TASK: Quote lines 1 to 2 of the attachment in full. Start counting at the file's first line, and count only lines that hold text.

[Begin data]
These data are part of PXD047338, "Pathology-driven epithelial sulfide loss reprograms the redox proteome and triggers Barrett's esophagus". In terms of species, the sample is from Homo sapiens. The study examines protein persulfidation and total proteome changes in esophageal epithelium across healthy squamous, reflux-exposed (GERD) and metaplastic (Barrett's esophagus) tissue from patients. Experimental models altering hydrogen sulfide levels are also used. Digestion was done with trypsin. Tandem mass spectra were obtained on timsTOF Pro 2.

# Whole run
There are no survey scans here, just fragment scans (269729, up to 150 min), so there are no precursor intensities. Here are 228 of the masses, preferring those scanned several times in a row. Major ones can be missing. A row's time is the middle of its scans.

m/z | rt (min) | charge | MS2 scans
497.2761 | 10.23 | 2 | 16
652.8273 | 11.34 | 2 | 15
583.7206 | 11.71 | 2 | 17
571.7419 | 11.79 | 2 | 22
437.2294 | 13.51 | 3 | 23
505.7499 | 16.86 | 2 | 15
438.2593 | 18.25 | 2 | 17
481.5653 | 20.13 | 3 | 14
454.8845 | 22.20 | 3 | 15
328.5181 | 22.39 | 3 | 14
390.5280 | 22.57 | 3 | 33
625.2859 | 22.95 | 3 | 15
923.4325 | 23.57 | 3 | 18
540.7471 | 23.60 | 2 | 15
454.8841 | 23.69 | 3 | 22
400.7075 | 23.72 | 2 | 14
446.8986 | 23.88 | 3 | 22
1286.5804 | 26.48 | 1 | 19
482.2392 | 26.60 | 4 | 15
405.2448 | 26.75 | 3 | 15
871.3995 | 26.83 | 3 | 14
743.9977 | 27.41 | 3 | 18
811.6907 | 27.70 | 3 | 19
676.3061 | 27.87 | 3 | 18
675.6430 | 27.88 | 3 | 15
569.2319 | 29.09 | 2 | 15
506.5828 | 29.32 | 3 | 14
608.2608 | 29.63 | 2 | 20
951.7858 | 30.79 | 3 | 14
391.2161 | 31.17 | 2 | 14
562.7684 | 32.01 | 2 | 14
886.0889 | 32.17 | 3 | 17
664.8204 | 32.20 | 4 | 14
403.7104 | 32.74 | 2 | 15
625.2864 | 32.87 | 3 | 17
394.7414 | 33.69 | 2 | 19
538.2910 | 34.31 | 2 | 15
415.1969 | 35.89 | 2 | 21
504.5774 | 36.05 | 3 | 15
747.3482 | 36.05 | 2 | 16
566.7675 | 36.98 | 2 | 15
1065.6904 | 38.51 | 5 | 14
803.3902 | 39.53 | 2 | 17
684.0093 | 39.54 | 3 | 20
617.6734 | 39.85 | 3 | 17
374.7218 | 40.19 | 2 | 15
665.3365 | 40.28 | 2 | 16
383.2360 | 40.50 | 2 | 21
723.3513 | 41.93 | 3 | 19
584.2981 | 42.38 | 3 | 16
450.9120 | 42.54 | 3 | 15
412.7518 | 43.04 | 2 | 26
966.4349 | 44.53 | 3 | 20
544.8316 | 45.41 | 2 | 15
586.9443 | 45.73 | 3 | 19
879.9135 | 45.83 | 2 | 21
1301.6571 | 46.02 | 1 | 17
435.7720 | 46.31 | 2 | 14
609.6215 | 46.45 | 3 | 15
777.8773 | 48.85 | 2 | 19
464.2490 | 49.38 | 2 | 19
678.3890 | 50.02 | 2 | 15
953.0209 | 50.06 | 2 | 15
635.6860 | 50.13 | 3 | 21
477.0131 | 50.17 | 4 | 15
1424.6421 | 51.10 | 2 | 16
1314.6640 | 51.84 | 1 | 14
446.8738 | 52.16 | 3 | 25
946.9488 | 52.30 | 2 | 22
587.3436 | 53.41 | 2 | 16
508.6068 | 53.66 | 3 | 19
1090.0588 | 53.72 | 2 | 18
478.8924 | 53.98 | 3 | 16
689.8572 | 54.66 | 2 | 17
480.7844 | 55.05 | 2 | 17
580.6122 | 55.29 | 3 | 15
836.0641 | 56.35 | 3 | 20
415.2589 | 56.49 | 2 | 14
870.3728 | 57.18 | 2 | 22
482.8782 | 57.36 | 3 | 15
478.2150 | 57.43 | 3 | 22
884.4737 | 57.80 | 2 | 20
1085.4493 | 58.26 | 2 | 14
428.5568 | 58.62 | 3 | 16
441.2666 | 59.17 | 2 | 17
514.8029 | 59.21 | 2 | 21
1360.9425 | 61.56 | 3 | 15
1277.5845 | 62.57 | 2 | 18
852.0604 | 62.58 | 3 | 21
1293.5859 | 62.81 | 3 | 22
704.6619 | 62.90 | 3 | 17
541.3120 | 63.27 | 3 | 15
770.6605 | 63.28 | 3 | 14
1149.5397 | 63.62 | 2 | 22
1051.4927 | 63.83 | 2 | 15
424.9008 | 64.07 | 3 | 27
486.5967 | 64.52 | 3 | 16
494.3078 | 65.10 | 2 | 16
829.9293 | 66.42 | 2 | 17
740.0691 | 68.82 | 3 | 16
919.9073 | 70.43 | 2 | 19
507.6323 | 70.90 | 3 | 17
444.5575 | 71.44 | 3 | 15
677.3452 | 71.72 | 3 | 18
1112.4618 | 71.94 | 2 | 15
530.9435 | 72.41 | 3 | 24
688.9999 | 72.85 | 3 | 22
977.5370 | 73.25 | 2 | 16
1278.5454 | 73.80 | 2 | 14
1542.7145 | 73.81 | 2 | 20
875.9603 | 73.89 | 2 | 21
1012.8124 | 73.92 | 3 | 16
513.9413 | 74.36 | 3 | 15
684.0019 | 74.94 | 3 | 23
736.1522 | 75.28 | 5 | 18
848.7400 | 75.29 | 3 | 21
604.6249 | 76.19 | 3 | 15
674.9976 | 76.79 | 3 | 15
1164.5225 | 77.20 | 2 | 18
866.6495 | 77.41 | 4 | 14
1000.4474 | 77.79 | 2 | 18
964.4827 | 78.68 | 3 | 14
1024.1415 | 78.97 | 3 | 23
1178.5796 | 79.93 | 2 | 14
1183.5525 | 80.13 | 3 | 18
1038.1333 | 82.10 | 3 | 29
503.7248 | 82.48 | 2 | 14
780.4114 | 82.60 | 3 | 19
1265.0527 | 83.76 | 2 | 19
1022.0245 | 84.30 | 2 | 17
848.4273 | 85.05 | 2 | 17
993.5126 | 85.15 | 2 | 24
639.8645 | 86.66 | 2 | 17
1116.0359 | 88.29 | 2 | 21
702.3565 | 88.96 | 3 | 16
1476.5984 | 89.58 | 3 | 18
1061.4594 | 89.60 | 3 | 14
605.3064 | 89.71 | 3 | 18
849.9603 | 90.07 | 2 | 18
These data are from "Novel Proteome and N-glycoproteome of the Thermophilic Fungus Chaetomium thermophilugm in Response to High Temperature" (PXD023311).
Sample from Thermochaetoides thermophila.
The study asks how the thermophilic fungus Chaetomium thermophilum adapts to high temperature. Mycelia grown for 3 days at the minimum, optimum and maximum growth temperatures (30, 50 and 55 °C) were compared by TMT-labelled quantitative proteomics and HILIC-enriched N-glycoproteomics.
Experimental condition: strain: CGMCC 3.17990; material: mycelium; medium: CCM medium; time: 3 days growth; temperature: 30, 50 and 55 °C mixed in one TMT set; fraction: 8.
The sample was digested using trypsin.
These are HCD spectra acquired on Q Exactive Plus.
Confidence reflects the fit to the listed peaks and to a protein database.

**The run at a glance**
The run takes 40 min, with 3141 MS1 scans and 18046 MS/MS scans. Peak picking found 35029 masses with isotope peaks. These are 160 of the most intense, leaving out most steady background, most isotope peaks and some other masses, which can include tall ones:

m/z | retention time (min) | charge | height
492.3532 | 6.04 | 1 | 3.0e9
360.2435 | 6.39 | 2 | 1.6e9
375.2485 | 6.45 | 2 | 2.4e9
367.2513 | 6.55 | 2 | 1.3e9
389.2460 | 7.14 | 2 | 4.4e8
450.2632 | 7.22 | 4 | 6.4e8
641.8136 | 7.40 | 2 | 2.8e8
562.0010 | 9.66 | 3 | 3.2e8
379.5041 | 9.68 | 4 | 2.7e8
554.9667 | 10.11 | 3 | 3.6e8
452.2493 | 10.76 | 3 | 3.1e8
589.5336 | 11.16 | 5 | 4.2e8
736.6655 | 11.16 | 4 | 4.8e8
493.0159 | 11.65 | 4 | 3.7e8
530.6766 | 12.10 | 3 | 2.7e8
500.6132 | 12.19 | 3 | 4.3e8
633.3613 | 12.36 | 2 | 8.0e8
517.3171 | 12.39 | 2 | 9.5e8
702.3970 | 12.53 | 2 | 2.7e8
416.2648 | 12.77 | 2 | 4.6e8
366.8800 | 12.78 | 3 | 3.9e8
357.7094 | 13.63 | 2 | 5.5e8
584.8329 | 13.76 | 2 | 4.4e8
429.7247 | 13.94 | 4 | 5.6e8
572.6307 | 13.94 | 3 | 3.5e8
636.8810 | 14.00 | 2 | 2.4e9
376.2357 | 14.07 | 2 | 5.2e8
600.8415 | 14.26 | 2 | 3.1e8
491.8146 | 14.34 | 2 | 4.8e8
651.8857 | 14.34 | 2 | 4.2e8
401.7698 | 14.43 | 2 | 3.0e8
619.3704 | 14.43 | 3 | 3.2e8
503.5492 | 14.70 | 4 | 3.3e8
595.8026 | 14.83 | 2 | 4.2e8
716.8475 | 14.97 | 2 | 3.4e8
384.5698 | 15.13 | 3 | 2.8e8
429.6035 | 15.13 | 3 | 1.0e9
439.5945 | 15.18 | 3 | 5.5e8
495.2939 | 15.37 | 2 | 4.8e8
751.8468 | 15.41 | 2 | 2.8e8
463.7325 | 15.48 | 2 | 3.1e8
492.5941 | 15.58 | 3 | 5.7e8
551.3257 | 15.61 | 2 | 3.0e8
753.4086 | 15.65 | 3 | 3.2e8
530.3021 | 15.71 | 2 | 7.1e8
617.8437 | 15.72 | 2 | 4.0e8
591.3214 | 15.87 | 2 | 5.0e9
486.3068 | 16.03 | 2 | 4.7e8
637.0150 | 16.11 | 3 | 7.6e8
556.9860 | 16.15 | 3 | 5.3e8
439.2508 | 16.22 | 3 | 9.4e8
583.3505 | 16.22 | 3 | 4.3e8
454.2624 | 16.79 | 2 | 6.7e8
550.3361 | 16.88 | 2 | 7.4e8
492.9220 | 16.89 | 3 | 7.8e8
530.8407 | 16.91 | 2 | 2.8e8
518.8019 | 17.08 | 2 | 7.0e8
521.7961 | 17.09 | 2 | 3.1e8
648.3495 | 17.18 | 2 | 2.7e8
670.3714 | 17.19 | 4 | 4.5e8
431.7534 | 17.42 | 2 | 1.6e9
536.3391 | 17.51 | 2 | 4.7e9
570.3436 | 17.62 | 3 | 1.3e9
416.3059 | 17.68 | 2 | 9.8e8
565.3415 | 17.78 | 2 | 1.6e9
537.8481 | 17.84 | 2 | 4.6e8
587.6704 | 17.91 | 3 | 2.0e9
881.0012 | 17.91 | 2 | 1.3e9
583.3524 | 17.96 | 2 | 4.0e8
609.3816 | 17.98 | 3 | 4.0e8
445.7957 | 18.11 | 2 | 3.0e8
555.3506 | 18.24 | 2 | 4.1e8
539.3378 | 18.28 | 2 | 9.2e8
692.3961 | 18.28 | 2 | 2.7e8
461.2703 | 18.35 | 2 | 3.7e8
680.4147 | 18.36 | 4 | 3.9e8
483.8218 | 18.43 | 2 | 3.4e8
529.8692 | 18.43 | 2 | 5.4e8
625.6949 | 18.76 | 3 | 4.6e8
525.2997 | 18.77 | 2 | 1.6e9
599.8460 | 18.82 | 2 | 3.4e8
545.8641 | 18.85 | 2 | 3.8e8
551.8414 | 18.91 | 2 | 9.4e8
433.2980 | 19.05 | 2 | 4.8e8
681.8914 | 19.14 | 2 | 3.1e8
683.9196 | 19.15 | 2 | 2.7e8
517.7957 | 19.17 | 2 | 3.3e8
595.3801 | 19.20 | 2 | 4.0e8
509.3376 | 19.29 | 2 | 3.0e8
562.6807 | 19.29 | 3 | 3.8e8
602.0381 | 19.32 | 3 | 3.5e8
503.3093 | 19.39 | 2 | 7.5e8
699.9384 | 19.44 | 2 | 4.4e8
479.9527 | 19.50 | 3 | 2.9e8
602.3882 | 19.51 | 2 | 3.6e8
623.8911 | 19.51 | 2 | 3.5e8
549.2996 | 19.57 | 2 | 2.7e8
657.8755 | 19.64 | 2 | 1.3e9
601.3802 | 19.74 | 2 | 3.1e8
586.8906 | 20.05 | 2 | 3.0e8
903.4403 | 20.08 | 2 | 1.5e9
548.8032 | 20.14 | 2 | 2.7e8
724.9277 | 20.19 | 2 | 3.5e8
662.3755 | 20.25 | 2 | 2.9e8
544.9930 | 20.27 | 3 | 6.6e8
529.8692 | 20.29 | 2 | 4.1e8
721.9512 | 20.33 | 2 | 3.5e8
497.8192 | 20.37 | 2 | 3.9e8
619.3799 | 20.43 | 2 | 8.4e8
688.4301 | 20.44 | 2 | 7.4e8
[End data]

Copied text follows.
These data are part of PXD047338, "Pathology-driven epithelial sulfide loss reprograms the redox proteome and triggers Barrett's esophagus". In terms of species, the sample is from Homo sapiens. The study examines protein persulfidation and total proteome changes in esophageal epithelium across healthy squamous, reflux-exposed (GERD) and metaplastic (Barrett's esophagus) tissue from patients. Experimental models altering hydrogen sulfide levels are also used. Digestion was done with trypsin. Tandem mass spectra were obtained on timsTOF Pro 2.

# Whole run